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Animal advocacy group plans for future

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Dog-gone happy are Stacy Smith (center), co-founder of Humane Tomorrow, with volunteer Camille Barclay (left), and Mia Andersson, who is fostering Sonny the dog. (Photo by Helen’s Photography)
Dog-gone happy are Stacy Smith (center), co-founder of Humane Tomorrow, with volunteer Camille Barclay (left), and Mia Andersson, who is fostering Sonny the dog. (Photo by Helen’s Photography)

Having long ago extended its original territory and, more recently, outgrowing its longtime home, the organization formerly known as the Humane Society of Flower Mound is undergoing major changes this year.

Now called Humane Tomorrow and with plans to move into new quarters in Argyle next year, the group Stacy Smith co-founded in 1997 is poised for a bright future. What hasn’t and will not change, however, is its commitment to help animals and educate those who currently or might in the future own them.

“We’re just here for any animals,” said Smith, now the organization’s vice president of animal advocacy. “When we see animals being mistreated, we’re always going to stand up for them and be there for them.”

As an only child, Smith considered her dogs her siblings. Shortly after moving to Flower Mound in 1992, she decided she wanted another dog to keep hers company and began fostering. She soon started realizing what a huge problem Texas had with overpopulation and everything that goes with it. So, she decided to do something about it.

“I just saw this as a problem we ought to be able to solve,” she said. “It didn’t make any sense to me that shelters were full. I think I shared the thought that dogs in shelters were wrong; that they were abused or behaviorally messed up, or that there was something wrong with them. Then I would walk through the shelter and see every one was this great dog. Not that they’re all perfect. I started figuring out it was human problems, not the problems with the dogs.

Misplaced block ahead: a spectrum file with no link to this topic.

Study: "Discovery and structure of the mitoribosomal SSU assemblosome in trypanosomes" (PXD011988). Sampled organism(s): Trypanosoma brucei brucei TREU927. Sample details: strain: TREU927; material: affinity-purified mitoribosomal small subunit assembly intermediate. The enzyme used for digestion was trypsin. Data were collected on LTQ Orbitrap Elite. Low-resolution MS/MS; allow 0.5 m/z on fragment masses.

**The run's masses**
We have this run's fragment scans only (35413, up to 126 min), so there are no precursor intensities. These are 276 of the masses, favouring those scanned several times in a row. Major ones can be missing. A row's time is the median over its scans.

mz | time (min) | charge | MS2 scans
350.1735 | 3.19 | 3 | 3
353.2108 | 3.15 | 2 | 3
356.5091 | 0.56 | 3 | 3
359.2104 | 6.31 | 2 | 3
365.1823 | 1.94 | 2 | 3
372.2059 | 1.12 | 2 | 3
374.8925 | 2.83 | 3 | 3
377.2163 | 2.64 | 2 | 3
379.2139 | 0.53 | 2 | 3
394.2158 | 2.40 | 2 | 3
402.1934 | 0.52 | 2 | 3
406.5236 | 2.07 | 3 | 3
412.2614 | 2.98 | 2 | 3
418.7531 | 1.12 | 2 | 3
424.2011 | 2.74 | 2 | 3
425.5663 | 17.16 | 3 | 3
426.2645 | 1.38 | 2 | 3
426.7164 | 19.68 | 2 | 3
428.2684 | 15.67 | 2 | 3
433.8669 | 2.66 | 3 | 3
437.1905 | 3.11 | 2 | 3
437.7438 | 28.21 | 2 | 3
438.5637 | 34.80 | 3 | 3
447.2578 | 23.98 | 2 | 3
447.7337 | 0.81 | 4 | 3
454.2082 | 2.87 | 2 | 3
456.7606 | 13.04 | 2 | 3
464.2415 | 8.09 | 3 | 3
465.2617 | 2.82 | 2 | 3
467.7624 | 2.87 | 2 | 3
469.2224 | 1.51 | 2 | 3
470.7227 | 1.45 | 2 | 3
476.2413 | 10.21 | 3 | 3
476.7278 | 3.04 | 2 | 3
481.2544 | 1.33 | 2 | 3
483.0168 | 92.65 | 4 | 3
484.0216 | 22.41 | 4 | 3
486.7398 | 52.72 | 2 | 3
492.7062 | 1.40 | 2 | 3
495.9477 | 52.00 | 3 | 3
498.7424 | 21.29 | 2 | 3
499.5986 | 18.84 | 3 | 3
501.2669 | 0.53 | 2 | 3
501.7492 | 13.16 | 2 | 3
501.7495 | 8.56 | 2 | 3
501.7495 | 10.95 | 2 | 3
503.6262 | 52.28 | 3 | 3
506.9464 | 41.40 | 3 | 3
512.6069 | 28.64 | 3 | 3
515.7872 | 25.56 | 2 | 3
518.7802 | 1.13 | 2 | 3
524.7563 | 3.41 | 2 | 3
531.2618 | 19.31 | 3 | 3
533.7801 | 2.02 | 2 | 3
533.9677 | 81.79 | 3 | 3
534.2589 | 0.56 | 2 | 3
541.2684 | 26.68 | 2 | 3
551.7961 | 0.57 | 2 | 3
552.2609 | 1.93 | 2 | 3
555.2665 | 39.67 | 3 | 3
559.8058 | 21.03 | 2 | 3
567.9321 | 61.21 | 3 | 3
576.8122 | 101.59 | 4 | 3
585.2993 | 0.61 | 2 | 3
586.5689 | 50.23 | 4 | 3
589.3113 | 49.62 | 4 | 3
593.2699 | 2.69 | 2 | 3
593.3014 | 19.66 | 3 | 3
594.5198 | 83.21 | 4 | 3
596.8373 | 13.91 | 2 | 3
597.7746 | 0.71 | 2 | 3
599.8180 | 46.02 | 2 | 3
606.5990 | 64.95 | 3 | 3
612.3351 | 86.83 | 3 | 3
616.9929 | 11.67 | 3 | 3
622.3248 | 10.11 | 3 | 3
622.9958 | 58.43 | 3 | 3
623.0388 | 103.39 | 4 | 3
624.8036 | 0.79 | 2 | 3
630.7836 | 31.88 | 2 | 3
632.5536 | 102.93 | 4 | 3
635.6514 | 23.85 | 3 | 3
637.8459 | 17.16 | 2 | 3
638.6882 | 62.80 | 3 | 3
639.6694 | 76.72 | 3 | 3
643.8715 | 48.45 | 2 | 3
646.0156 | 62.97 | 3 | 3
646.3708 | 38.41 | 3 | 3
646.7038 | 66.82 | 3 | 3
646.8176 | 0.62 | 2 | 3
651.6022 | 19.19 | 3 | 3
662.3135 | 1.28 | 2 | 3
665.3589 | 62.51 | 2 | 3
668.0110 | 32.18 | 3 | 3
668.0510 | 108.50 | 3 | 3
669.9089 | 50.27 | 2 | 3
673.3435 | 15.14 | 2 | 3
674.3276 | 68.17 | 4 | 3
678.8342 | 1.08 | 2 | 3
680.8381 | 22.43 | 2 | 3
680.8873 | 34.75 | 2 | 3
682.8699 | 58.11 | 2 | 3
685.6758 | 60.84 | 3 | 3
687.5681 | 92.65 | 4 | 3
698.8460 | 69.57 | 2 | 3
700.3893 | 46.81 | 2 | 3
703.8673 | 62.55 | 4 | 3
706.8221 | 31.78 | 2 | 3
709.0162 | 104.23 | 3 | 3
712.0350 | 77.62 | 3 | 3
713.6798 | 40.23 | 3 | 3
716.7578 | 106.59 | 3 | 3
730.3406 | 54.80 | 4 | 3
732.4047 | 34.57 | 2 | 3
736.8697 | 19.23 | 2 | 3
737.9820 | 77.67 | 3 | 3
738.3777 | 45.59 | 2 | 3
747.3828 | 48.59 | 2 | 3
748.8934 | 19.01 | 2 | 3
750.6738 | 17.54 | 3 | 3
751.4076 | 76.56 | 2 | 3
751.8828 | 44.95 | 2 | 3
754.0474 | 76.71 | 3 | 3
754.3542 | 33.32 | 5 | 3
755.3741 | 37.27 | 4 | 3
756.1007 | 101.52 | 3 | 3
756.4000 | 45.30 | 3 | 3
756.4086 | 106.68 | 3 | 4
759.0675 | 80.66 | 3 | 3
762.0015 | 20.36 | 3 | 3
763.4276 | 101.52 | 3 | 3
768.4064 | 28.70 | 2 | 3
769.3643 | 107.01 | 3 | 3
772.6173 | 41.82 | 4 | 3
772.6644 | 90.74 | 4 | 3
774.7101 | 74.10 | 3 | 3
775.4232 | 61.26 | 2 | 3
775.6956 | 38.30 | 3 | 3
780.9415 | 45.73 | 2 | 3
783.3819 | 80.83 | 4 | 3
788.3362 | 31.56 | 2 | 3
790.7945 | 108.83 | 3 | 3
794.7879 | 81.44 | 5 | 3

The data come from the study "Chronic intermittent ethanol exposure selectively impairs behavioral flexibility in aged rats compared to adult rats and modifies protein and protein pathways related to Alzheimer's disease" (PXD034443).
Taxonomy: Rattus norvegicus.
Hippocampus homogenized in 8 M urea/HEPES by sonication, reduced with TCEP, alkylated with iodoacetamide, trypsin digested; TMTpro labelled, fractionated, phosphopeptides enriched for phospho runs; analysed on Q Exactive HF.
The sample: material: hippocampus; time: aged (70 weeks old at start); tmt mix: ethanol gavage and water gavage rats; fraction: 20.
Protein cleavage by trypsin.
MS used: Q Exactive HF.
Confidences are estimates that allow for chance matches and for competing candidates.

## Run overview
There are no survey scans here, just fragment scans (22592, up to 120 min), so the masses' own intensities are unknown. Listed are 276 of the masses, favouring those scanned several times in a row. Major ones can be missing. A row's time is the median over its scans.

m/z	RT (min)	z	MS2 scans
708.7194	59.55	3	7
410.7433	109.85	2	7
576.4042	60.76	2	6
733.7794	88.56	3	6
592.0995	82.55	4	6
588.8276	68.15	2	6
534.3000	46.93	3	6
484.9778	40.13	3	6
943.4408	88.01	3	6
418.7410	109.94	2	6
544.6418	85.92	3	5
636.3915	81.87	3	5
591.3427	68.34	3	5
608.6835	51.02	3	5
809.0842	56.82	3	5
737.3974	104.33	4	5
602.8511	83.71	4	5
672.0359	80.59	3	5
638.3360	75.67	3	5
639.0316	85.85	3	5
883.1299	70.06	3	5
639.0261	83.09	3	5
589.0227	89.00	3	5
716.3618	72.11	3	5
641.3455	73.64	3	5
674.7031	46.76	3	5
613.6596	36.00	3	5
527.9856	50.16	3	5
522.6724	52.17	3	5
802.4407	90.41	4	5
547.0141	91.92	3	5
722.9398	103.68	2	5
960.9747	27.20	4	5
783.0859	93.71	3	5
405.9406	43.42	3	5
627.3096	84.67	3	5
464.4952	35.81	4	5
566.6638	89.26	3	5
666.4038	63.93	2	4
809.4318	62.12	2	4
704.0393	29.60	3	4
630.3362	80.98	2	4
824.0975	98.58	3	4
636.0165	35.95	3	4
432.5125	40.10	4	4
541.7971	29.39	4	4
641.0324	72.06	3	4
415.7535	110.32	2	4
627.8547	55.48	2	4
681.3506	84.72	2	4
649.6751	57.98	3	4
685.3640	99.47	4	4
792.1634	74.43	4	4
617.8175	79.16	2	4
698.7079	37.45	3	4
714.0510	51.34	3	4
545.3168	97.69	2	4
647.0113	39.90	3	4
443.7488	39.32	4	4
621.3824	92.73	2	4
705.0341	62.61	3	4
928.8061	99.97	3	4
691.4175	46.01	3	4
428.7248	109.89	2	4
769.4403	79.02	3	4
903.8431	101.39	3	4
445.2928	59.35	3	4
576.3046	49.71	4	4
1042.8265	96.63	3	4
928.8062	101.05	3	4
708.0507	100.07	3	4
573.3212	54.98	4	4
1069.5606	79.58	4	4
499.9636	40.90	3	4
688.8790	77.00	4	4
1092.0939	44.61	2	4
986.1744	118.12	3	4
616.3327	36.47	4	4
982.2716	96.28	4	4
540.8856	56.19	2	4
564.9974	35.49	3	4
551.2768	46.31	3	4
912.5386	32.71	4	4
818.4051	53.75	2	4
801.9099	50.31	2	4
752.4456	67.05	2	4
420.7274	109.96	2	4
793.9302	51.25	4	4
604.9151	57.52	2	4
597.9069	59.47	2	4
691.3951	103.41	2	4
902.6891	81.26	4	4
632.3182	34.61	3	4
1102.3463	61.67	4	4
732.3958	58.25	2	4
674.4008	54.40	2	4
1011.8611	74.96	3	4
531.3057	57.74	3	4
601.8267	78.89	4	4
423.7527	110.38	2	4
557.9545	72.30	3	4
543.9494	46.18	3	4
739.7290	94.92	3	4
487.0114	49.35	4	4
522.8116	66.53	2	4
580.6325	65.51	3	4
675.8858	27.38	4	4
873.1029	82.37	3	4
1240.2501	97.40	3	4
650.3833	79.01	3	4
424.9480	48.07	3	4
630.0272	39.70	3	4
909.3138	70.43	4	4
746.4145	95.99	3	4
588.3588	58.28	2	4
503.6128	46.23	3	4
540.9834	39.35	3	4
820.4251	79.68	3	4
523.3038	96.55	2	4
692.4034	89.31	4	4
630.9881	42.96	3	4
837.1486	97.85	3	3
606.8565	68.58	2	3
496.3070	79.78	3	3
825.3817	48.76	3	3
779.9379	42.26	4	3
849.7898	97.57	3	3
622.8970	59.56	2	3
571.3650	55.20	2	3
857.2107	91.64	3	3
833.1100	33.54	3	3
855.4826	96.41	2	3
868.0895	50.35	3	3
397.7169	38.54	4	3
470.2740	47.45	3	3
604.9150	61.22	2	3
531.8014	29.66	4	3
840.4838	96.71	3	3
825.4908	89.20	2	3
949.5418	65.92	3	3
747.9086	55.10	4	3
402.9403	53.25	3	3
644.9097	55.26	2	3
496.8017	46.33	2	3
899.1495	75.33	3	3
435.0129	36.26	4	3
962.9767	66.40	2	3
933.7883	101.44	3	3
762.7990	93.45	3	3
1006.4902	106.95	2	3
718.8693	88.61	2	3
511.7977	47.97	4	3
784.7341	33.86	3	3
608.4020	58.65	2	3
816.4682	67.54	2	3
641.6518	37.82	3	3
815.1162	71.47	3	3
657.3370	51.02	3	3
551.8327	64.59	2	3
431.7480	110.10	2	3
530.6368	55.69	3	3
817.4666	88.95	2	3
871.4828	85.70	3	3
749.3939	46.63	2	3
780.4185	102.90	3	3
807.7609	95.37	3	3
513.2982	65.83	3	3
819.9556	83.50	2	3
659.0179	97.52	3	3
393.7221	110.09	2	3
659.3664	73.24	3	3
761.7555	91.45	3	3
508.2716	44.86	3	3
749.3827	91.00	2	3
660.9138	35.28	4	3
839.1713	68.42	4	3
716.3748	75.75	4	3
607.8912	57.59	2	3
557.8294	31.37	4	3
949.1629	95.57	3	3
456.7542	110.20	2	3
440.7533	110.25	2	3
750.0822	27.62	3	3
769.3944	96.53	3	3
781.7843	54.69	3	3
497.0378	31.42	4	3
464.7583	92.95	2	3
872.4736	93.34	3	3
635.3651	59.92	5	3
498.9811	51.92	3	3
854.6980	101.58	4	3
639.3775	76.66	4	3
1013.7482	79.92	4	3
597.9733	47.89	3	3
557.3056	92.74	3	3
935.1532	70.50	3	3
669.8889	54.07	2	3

Smith and the late Maxine Morgan founded the non-profit organization at a time when Flower Mound was experiencing tremendous growth of people and animals. There were about 15 volunteers helping back then.

“It seemed like if we could just get people to see them, who wouldn’t want these awesome dogs? Then the deeper you get into animal welfare you realize there’s so much more. You learn about dog overpopulation. You learn about feral cats.”

Today, there are around 200 active volunteers with the group

“What we find is the vast majority of people love animals and don’t want to see them hurt.”

After starting in their homes, the group was provided the facilities of Dr. O.J. Shaffer’s Flower Mound Veterinary Hospital on FM 1171, where today they utilize a small office and other space.

“There were 18,000 people in town when I started and the pound was here in Dr. Shaffer’s office,” Smith said. “He acted as the animal shelter for the town.”

In the years since, the organization’s outreach has extended into the entire Metroplex, East Texas, even taking in dogs displaced by the Oklahoma tornadoes. So it made sense to change names.